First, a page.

- Emotional Well-Being and Self-Care is unique for each person. For me this meant I needed to keep some normal in my life, like painting my toenails and taking long walks on trails with my Maltipoo, Mimi.
- Positive Relationships with people who support and care for us and we care for them. My bubble was my daughter, her husband, and my 7-month-old grandson and newborn granddaughter. I learned that these were the relationships that mattered most.
- Purpose and Inner Drive to serve something bigger than ourselves. Net Friends’ continual commitment to promote mental health awareness and to sponsor and participate in the Foundation of Hope’s 32nd Walk for Hope allowed me to contribute to something bigger than myself.
I have always heard human beings are resilient. 2020 taught me that I AM RESILIENT and REBOUNDED BACK BETTER.
Luis, Technical Account Manager
For me, this past year taught me about the things I take for granted in my life. I learned that our Net Friends team is capable of amazing things, especially how we went from a face-to-face work style to shifting to remote work overnight. 2020 has taught me to be more grateful for the life I am privileged to live and the amazing people around me. I am thankful for a healthy family and to welcome a baby girl in the middle of the outbreak.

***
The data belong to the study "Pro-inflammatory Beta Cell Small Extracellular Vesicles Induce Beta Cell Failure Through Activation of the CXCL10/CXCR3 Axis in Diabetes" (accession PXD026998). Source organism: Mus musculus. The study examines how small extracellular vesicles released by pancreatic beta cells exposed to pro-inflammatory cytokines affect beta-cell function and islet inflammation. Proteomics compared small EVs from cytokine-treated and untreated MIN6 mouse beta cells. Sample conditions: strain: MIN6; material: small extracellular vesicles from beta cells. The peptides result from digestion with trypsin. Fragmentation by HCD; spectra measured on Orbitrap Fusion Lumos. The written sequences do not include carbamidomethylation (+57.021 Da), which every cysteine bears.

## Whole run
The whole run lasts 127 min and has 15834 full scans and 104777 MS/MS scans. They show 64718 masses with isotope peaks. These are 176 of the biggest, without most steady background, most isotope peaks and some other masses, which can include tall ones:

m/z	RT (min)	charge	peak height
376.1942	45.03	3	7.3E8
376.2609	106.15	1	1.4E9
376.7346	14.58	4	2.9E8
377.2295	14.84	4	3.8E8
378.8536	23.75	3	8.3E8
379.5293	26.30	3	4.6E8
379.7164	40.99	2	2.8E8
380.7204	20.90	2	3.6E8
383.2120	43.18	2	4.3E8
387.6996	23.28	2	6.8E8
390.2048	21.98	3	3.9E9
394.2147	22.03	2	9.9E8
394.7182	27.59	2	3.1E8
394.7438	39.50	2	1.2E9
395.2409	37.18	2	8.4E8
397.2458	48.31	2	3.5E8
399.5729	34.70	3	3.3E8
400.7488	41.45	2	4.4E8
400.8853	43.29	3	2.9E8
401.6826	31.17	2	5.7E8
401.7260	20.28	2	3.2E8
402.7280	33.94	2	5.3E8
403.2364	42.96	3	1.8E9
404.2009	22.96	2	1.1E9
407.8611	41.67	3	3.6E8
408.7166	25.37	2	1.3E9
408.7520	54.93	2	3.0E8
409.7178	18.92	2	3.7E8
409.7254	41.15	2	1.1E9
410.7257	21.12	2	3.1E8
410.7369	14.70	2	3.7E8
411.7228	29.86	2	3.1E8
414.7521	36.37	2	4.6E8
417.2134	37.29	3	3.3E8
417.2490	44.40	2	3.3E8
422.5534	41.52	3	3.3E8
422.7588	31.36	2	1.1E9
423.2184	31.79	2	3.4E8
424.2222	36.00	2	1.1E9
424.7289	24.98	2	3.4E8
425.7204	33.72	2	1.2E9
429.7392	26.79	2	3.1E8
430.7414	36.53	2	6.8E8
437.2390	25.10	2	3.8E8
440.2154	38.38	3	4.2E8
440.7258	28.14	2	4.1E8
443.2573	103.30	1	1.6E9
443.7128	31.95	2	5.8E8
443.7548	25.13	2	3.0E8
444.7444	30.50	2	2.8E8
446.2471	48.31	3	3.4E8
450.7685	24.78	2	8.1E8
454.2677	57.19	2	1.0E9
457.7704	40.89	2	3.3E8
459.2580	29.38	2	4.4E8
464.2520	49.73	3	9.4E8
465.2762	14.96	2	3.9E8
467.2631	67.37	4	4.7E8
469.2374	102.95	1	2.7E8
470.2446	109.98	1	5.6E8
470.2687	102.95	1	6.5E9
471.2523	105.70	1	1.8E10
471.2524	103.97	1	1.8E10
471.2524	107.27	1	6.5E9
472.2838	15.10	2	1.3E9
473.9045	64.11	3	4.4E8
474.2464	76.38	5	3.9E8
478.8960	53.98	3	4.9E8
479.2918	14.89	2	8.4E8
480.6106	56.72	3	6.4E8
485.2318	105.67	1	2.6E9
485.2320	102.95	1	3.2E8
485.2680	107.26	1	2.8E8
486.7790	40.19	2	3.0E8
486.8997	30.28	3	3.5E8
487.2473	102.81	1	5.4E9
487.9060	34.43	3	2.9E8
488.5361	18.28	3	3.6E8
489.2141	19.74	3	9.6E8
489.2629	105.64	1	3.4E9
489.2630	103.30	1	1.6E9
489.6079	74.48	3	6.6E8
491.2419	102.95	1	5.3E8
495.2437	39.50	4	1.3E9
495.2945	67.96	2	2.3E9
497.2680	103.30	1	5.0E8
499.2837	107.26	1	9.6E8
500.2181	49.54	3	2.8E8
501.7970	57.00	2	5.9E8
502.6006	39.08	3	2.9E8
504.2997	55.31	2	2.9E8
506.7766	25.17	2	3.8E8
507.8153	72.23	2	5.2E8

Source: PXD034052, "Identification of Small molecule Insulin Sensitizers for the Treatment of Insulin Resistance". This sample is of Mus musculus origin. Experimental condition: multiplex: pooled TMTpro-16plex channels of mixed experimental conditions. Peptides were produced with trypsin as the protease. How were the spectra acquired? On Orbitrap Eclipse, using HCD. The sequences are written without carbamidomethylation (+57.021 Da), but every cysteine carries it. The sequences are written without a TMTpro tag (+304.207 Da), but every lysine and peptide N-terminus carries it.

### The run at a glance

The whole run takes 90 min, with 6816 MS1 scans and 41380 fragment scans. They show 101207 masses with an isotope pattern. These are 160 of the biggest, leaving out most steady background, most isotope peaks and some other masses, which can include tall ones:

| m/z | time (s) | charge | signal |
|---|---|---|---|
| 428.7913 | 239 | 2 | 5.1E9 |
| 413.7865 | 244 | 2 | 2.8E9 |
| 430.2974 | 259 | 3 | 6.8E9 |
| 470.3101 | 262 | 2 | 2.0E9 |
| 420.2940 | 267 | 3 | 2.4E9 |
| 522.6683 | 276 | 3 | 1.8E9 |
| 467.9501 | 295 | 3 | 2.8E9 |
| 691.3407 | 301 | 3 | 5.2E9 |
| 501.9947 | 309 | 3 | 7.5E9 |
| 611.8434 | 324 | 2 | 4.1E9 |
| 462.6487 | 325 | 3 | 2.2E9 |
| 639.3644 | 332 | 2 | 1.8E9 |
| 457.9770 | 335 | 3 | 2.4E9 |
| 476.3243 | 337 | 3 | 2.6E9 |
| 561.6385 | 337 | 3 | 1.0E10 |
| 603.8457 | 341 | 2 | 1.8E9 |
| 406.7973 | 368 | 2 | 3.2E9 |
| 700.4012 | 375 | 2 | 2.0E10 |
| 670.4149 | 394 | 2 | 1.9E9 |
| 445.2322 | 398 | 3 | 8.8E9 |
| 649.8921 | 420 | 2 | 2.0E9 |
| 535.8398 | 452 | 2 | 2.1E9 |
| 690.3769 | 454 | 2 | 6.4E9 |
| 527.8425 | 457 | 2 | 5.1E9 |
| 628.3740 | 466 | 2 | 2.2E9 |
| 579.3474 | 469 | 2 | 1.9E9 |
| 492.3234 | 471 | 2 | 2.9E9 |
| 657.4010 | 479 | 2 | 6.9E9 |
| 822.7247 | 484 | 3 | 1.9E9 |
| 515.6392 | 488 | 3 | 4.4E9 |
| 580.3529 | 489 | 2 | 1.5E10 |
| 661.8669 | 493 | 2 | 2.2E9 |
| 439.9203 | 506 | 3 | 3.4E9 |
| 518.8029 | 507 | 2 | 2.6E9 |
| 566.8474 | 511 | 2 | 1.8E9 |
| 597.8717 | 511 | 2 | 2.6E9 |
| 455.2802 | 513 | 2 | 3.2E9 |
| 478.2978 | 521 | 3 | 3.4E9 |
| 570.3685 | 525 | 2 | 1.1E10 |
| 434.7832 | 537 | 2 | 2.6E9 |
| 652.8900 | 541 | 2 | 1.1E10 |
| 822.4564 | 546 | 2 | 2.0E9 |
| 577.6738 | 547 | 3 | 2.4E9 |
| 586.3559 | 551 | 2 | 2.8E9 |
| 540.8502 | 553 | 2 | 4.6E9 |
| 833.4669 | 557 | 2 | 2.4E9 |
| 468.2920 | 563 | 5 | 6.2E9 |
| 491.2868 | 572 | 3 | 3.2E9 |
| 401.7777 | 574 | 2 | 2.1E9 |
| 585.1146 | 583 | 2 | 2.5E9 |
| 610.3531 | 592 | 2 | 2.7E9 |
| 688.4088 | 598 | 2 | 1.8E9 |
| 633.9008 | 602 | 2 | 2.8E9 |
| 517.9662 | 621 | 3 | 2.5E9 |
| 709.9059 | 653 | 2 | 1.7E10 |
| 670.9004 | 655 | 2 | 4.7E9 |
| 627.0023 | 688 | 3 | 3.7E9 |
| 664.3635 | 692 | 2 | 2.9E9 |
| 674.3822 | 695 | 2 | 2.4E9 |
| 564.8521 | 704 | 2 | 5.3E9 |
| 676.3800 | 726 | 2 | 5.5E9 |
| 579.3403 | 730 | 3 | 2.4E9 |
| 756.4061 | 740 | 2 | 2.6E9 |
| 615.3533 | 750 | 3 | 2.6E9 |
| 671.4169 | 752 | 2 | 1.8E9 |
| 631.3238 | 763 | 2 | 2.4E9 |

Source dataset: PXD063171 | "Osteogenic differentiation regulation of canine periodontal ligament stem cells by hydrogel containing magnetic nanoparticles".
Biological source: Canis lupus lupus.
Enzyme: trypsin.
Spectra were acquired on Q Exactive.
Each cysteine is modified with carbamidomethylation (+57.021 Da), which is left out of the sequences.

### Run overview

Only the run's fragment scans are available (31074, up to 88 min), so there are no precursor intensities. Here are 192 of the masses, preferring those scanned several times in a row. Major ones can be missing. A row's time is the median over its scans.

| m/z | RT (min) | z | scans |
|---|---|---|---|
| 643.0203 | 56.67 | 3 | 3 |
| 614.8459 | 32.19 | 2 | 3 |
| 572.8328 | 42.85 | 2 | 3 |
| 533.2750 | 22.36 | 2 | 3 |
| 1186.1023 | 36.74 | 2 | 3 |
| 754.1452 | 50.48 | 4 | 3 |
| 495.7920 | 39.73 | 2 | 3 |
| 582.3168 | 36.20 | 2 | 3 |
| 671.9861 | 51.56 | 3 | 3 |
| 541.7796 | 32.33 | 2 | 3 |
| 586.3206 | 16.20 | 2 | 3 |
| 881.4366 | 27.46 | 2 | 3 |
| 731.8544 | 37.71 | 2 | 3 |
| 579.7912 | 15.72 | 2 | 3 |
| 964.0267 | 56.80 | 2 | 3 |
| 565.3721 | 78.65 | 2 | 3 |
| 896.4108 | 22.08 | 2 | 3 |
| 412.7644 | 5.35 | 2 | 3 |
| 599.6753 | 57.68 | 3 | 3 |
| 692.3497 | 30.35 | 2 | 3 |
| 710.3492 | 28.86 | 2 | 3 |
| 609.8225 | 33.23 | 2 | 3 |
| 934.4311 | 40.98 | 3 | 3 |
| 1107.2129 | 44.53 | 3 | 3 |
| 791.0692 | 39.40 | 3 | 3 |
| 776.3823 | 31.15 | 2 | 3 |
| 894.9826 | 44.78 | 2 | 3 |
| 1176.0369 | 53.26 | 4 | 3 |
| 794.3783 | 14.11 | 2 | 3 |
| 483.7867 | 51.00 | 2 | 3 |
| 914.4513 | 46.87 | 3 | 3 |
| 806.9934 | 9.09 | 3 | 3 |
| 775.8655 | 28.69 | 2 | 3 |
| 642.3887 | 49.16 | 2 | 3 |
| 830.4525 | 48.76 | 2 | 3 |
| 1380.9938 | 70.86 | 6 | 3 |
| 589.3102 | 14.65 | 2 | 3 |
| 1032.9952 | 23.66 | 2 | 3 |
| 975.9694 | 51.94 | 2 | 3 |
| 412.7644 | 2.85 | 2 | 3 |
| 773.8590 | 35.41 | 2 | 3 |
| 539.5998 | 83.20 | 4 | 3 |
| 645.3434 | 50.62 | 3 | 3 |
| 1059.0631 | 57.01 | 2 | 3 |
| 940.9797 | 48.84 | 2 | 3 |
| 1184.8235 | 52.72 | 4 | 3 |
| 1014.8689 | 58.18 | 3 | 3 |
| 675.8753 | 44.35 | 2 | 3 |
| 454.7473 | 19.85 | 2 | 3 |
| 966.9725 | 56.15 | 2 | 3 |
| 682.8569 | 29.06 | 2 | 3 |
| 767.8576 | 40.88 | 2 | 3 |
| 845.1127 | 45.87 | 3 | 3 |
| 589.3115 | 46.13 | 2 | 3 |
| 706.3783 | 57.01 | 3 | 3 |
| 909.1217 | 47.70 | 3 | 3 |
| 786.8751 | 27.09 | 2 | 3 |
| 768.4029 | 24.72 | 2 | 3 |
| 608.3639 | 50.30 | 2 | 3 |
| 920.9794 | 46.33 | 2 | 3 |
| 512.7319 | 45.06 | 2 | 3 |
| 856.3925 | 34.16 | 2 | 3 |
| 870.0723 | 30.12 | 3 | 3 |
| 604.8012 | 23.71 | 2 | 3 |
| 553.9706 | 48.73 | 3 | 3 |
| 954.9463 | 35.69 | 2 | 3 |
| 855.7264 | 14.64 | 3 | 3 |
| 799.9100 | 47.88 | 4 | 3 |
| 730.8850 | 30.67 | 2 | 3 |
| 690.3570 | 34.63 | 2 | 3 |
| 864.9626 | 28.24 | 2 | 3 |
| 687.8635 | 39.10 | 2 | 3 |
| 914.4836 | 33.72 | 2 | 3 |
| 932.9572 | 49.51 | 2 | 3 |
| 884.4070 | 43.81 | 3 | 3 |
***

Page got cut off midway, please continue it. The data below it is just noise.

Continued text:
Holly, Financial Specialist
From a finance perspective, 2020 really enforced the importance of preparing for unexpected loss of income. Unfortunately, the reality is that a lot of people are unable to afford to save enough to cover expenses for an extended period. I also observed that a lot of people were seeking to adopt new pets for their families. It seems that perhaps the social isolation paired with the increased availability by working remotely, motivated people to add that companionship. I’ve seen headlines about the increase in dog adoptions in 2020 compared to the previous year, so that is a positive for both the adoptive families and the animal rescue community.